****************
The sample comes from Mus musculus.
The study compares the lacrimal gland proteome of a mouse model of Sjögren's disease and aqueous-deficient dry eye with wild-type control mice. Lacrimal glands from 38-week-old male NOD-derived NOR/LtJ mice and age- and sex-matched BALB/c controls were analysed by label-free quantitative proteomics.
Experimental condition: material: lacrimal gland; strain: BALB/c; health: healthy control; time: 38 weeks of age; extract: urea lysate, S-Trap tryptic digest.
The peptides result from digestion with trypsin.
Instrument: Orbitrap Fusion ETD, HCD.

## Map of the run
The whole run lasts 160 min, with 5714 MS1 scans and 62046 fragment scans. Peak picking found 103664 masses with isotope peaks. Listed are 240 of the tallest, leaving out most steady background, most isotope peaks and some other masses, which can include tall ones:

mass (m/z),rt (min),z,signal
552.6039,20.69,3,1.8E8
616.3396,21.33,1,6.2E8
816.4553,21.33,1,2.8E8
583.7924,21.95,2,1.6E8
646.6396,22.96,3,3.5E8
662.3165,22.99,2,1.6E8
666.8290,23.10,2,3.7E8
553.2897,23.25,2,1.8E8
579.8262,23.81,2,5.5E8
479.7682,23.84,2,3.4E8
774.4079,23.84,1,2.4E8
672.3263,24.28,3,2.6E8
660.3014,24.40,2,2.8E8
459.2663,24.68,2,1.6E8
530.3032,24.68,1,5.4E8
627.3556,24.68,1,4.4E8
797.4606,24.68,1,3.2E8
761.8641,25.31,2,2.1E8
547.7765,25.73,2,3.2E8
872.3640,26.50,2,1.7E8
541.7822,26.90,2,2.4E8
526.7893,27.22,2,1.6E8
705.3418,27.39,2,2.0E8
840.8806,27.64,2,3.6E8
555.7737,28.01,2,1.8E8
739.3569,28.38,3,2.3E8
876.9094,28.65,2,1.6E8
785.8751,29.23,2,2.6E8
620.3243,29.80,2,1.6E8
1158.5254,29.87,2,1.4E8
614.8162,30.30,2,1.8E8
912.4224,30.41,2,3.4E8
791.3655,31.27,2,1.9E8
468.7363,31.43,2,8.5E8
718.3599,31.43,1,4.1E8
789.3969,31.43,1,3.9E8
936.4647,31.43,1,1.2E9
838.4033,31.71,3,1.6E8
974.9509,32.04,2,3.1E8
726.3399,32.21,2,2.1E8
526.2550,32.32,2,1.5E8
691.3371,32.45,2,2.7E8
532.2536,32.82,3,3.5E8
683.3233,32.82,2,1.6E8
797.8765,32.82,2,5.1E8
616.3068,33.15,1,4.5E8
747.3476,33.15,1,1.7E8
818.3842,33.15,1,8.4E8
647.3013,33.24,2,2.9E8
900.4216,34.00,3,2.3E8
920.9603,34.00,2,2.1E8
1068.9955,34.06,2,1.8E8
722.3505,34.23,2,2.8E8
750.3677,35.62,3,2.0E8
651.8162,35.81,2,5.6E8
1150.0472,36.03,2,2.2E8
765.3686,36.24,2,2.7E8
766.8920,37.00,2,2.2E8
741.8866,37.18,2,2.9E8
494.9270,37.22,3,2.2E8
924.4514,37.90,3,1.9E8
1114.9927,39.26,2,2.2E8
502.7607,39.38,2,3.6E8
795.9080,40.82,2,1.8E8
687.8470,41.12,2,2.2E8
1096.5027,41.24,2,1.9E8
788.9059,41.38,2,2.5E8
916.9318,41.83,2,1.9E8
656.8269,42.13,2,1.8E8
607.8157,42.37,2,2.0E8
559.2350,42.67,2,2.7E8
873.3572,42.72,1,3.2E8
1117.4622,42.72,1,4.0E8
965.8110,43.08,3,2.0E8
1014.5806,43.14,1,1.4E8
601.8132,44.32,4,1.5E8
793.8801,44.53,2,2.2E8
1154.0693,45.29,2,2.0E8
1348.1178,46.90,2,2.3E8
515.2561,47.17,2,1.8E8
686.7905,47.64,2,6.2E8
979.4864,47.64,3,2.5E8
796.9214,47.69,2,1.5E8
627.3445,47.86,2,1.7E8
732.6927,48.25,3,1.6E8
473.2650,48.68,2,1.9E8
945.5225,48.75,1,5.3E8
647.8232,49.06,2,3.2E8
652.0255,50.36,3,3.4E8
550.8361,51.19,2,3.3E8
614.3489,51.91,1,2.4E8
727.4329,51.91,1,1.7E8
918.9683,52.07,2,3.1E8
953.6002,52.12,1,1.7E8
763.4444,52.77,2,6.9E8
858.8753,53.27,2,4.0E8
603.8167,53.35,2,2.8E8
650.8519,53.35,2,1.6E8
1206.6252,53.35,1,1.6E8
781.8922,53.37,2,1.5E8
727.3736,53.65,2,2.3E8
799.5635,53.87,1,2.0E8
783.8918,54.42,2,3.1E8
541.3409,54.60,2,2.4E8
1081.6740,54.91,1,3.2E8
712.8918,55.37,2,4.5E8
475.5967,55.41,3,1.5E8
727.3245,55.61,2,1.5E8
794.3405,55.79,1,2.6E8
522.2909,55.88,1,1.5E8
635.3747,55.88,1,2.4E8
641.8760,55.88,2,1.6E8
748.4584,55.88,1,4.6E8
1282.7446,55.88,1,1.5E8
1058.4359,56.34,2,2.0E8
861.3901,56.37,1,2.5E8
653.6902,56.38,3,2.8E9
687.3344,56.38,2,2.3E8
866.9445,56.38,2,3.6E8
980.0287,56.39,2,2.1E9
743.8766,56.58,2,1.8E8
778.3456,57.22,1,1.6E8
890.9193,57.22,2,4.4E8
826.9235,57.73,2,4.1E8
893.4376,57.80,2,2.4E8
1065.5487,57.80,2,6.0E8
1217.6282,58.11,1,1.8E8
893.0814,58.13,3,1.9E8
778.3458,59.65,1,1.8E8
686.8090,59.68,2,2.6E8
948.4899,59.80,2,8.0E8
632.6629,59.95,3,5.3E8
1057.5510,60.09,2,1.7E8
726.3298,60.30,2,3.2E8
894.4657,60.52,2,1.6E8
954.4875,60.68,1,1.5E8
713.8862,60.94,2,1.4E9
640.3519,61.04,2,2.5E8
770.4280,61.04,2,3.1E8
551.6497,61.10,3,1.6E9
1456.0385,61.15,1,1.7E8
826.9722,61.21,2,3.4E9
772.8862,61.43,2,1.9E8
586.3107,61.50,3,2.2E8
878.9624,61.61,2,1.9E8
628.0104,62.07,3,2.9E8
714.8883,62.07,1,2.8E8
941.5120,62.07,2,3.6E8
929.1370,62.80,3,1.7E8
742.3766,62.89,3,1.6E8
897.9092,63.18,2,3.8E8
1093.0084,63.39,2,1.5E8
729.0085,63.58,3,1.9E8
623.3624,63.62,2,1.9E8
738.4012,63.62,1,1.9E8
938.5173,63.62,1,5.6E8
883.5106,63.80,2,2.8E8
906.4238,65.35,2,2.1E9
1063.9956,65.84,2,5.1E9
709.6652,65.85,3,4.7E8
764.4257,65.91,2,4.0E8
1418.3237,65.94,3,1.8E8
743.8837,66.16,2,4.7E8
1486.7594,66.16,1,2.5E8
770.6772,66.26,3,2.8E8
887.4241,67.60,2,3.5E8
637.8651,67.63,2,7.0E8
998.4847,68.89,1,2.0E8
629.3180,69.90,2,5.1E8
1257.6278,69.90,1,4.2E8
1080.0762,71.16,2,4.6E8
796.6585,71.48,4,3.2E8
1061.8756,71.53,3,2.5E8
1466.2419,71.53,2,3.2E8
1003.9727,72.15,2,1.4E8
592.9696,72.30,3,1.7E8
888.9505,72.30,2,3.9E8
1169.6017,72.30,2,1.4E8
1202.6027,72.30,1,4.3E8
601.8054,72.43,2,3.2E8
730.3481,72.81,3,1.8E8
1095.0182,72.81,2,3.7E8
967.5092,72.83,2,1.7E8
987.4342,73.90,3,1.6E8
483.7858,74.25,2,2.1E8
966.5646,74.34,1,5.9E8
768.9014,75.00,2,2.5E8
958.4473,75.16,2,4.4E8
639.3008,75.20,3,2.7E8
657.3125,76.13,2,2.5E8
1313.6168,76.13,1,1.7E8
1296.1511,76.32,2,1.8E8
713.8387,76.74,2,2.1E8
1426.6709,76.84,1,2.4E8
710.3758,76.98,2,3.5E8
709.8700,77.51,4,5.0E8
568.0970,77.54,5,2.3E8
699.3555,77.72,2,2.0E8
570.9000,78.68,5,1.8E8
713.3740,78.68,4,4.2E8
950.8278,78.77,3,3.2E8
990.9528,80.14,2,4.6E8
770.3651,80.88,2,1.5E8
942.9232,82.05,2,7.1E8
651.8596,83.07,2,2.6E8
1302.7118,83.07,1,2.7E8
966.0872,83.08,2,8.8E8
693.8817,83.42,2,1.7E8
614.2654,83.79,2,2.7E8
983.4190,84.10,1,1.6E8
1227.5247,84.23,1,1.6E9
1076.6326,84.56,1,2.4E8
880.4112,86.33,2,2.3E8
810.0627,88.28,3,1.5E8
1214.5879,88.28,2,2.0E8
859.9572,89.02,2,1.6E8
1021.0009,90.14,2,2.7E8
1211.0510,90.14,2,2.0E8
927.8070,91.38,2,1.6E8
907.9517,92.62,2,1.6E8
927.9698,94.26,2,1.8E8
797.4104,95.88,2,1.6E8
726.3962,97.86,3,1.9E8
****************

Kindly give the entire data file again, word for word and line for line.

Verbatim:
The sample comes from Mus musculus.
The study compares the lacrimal gland proteome of a mouse model of Sjögren's disease and aqueous-deficient dry eye with wild-type control mice. Lacrimal glands from 38-week-old male NOD-derived NOR/LtJ mice and age- and sex-matched BALB/c controls were analysed by label-free quantitative proteomics.
Experimental condition: material: lacrimal gland; strain: BALB/c; health: healthy control; time: 38 weeks of age; extract: urea lysate, S-Trap tryptic digest.
The peptides result from digestion with trypsin.
Instrument: Orbitrap Fusion ETD, HCD.

## Map of the run
The whole run lasts 160 min, with 5714 MS1 scans and 62046 fragment scans. Peak picking found 103664 masses with isotope peaks. Listed are 240 of the tallest, leaving out most steady background, most isotope peaks and some other masses, which can include tall ones:

mass (m/z),rt (min),z,signal
552.6039,20.69,3,1.8E8
616.3396,21.33,1,6.2E8
816.4553,21.33,1,2.8E8
583.7924,21.95,2,1.6E8
646.6396,22.96,3,3.5E8
662.3165,22.99,2,1.6E8
666.8290,23.10,2,3.7E8
553.2897,23.25,2,1.8E8
579.8262,23.81,2,5.5E8
479.7682,23.84,2,3.4E8
774.4079,23.84,1,2.4E8
672.3263,24.28,3,2.6E8
660.3014,24.40,2,2.8E8
459.2663,24.68,2,1.6E8
530.3032,24.68,1,5.4E8
627.3556,24.68,1,4.4E8
797.4606,24.68,1,3.2E8
761.8641,25.31,2,2.1E8
547.7765,25.73,2,3.2E8
872.3640,26.50,2,1.7E8
541.7822,26.90,2,2.4E8
526.7893,27.22,2,1.6E8
705.3418,27.39,2,2.0E8
840.8806,27.64,2,3.6E8
555.7737,28.01,2,1.8E8
739.3569,28.38,3,2.3E8
876.9094,28.65,2,1.6E8
785.8751,29.23,2,2.6E8
620.3243,29.80,2,1.6E8
1158.5254,29.87,2,1.4E8
614.8162,30.30,2,1.8E8
912.4224,30.41,2,3.4E8
791.3655,31.27,2,1.9E8
468.7363,31.43,2,8.5E8
718.3599,31.43,1,4.1E8
789.3969,31.43,1,3.9E8
936.4647,31.43,1,1.2E9
838.4033,31.71,3,1.6E8
974.9509,32.04,2,3.1E8
726.3399,32.21,2,2.1E8
526.2550,32.32,2,1.5E8
691.3371,32.45,2,2.7E8
532.2536,32.82,3,3.5E8
683.3233,32.82,2,1.6E8
797.8765,32.82,2,5.1E8
616.3068,33.15,1,4.5E8
747.3476,33.15,1,1.7E8
818.3842,33.15,1,8.4E8
647.3013,33.24,2,2.9E8
900.4216,34.00,3,2.3E8
920.9603,34.00,2,2.1E8
1068.9955,34.06,2,1.8E8
722.3505,34.23,2,2.8E8
750.3677,35.62,3,2.0E8
651.8162,35.81,2,5.6E8
1150.0472,36.03,2,2.2E8
765.3686,36.24,2,2.7E8
766.8920,37.00,2,2.2E8
741.8866,37.18,2,2.9E8
494.9270,37.22,3,2.2E8
924.4514,37.90,3,1.9E8
1114.9927,39.26,2,2.2E8
502.7607,39.38,2,3.6E8
795.9080,40.82,2,1.8E8
687.8470,41.12,2,2.2E8
1096.5027,41.24,2,1.9E8
788.9059,41.38,2,2.5E8
916.9318,41.83,2,1.9E8
656.8269,42.13,2,1.8E8
607.8157,42.37,2,2.0E8
559.2350,42.67,2,2.7E8
873.3572,42.72,1,3.2E8
1117.4622,42.72,1,4.0E8
965.8110,43.08,3,2.0E8
1014.5806,43.14,1,1.4E8
601.8132,44.32,4,1.5E8
793.8801,44.53,2,2.2E8
1154.0693,45.29,2,2.0E8
1348.1178,46.90,2,2.3E8
515.2561,47.17,2,1.8E8
686.7905,47.64,2,6.2E8
979.4864,47.64,3,2.5E8
796.9214,47.69,2,1.5E8
627.3445,47.86,2,1.7E8
732.6927,48.25,3,1.6E8
473.2650,48.68,2,1.9E8
945.5225,48.75,1,5.3E8
647.8232,49.06,2,3.2E8
652.0255,50.36,3,3.4E8
550.8361,51.19,2,3.3E8
614.3489,51.91,1,2.4E8
727.4329,51.91,1,1.7E8
918.9683,52.07,2,3.1E8
953.6002,52.12,1,1.7E8
763.4444,52.77,2,6.9E8
858.8753,53.27,2,4.0E8
603.8167,53.35,2,2.8E8
650.8519,53.35,2,1.6E8
1206.6252,53.35,1,1.6E8
781.8922,53.37,2,1.5E8
727.3736,53.65,2,2.3E8
799.5635,53.87,1,2.0E8
783.8918,54.42,2,3.1E8
541.3409,54.60,2,2.4E8
1081.6740,54.91,1,3.2E8
712.8918,55.37,2,4.5E8
475.5967,55.41,3,1.5E8
727.3245,55.61,2,1.5E8
794.3405,55.79,1,2.6E8
522.2909,55.88,1,1.5E8
635.3747,55.88,1,2.4E8
641.8760,55.88,2,1.6E8
748.4584,55.88,1,4.6E8
1282.7446,55.88,1,1.5E8
1058.4359,56.34,2,2.0E8
861.3901,56.37,1,2.5E8
653.6902,56.38,3,2.8E9
687.3344,56.38,2,2.3E8
866.9445,56.38,2,3.6E8
980.0287,56.39,2,2.1E9
743.8766,56.58,2,1.8E8
778.3456,57.22,1,1.6E8
890.9193,57.22,2,4.4E8
826.9235,57.73,2,4.1E8
893.4376,57.80,2,2.4E8
1065.5487,57.80,2,6.0E8
1217.6282,58.11,1,1.8E8
893.0814,58.13,3,1.9E8
778.3458,59.65,1,1.8E8
686.8090,59.68,2,2.6E8
948.4899,59.80,2,8.0E8
632.6629,59.95,3,5.3E8
1057.5510,60.09,2,1.7E8
726.3298,60.30,2,3.2E8
894.4657,60.52,2,1.6E8
954.4875,60.68,1,1.5E8
713.8862,60.94,2,1.4E9
640.3519,61.04,2,2.5E8
770.4280,61.04,2,3.1E8
551.6497,61.10,3,1.6E9
1456.0385,61.15,1,1.7E8
826.9722,61.21,2,3.4E9
772.8862,61.43,2,1.9E8
586.3107,61.50,3,2.2E8
878.9624,61.61,2,1.9E8
628.0104,62.07,3,2.9E8
714.8883,62.07,1,2.8E8
941.5120,62.07,2,3.6E8
929.1370,62.80,3,1.7E8
742.3766,62.89,3,1.6E8
897.9092,63.18,2,3.8E8
1093.0084,63.39,2,1.5E8
729.0085,63.58,3,1.9E8
623.3624,63.62,2,1.9E8
738.4012,63.62,1,1.9E8
938.5173,63.62,1,5.6E8
883.5106,63.80,2,2.8E8
906.4238,65.35,2,2.1E9
1063.9956,65.84,2,5.1E9
709.6652,65.85,3,4.7E8
764.4257,65.91,2,4.0E8
1418.3237,65.94,3,1.8E8
743.8837,66.16,2,4.7E8
1486.7594,66.16,1,2.5E8
770.6772,66.26,3,2.8E8
887.4241,67.60,2,3.5E8
637.8651,67.63,2,7.0E8
998.4847,68.89,1,2.0E8
629.3180,69.90,2,5.1E8
1257.6278,69.90,1,4.2E8
1080.0762,71.16,2,4.6E8
796.6585,71.48,4,3.2E8
1061.8756,71.53,3,2.5E8
1466.2419,71.53,2,3.2E8
1003.9727,72.15,2,1.4E8
592.9696,72.30,3,1.7E8
888.9505,72.30,2,3.9E8
1169.6017,72.30,2,1.4E8
1202.6027,72.30,1,4.3E8
601.8054,72.43,2,3.2E8
730.3481,72.81,3,1.8E8
1095.0182,72.81,2,3.7E8
967.5092,72.83,2,1.7E8
987.4342,73.90,3,1.6E8
483.7858,74.25,2,2.1E8
966.5646,74.34,1,5.9E8
768.9014,75.00,2,2.5E8
958.4473,75.16,2,4.4E8
639.3008,75.20,3,2.7E8
657.3125,76.13,2,2.5E8
1313.6168,76.13,1,1.7E8
1296.1511,76.32,2,1.8E8
713.8387,76.74,2,2.1E8
1426.6709,76.84,1,2.4E8
710.3758,76.98,2,3.5E8
709.8700,77.51,4,5.0E8
568.0970,77.54,5,2.3E8
699.3555,77.72,2,2.0E8
570.9000,78.68,5,1.8E8
713.3740,78.68,4,4.2E8
950.8278,78.77,3,3.2E8
990.9528,80.14,2,4.6E8
770.3651,80.88,2,1.5E8
942.9232,82.05,2,7.1E8
651.8596,83.07,2,2.6E8
1302.7118,83.07,1,2.7E8
966.0872,83.08,2,8.8E8
693.8817,83.42,2,1.7E8
614.2654,83.79,2,2.7E8
983.4190,84.10,1,1.6E8
1227.5247,84.23,1,1.6E9
1076.6326,84.56,1,2.4E8
880.4112,86.33,2,2.3E8
810.0627,88.28,3,1.5E8
1214.5879,88.28,2,2.0E8
859.9572,89.02,2,1.6E8
1021.0009,90.14,2,2.7E8
1211.0510,90.14,2,2.0E8
927.8070,91.38,2,1.6E8
907.9517,92.62,2,1.6E8
927.9698,94.26,2,1.8E8
797.4104,95.88,2,1.6E8
726.3962,97.86,3,1.9E8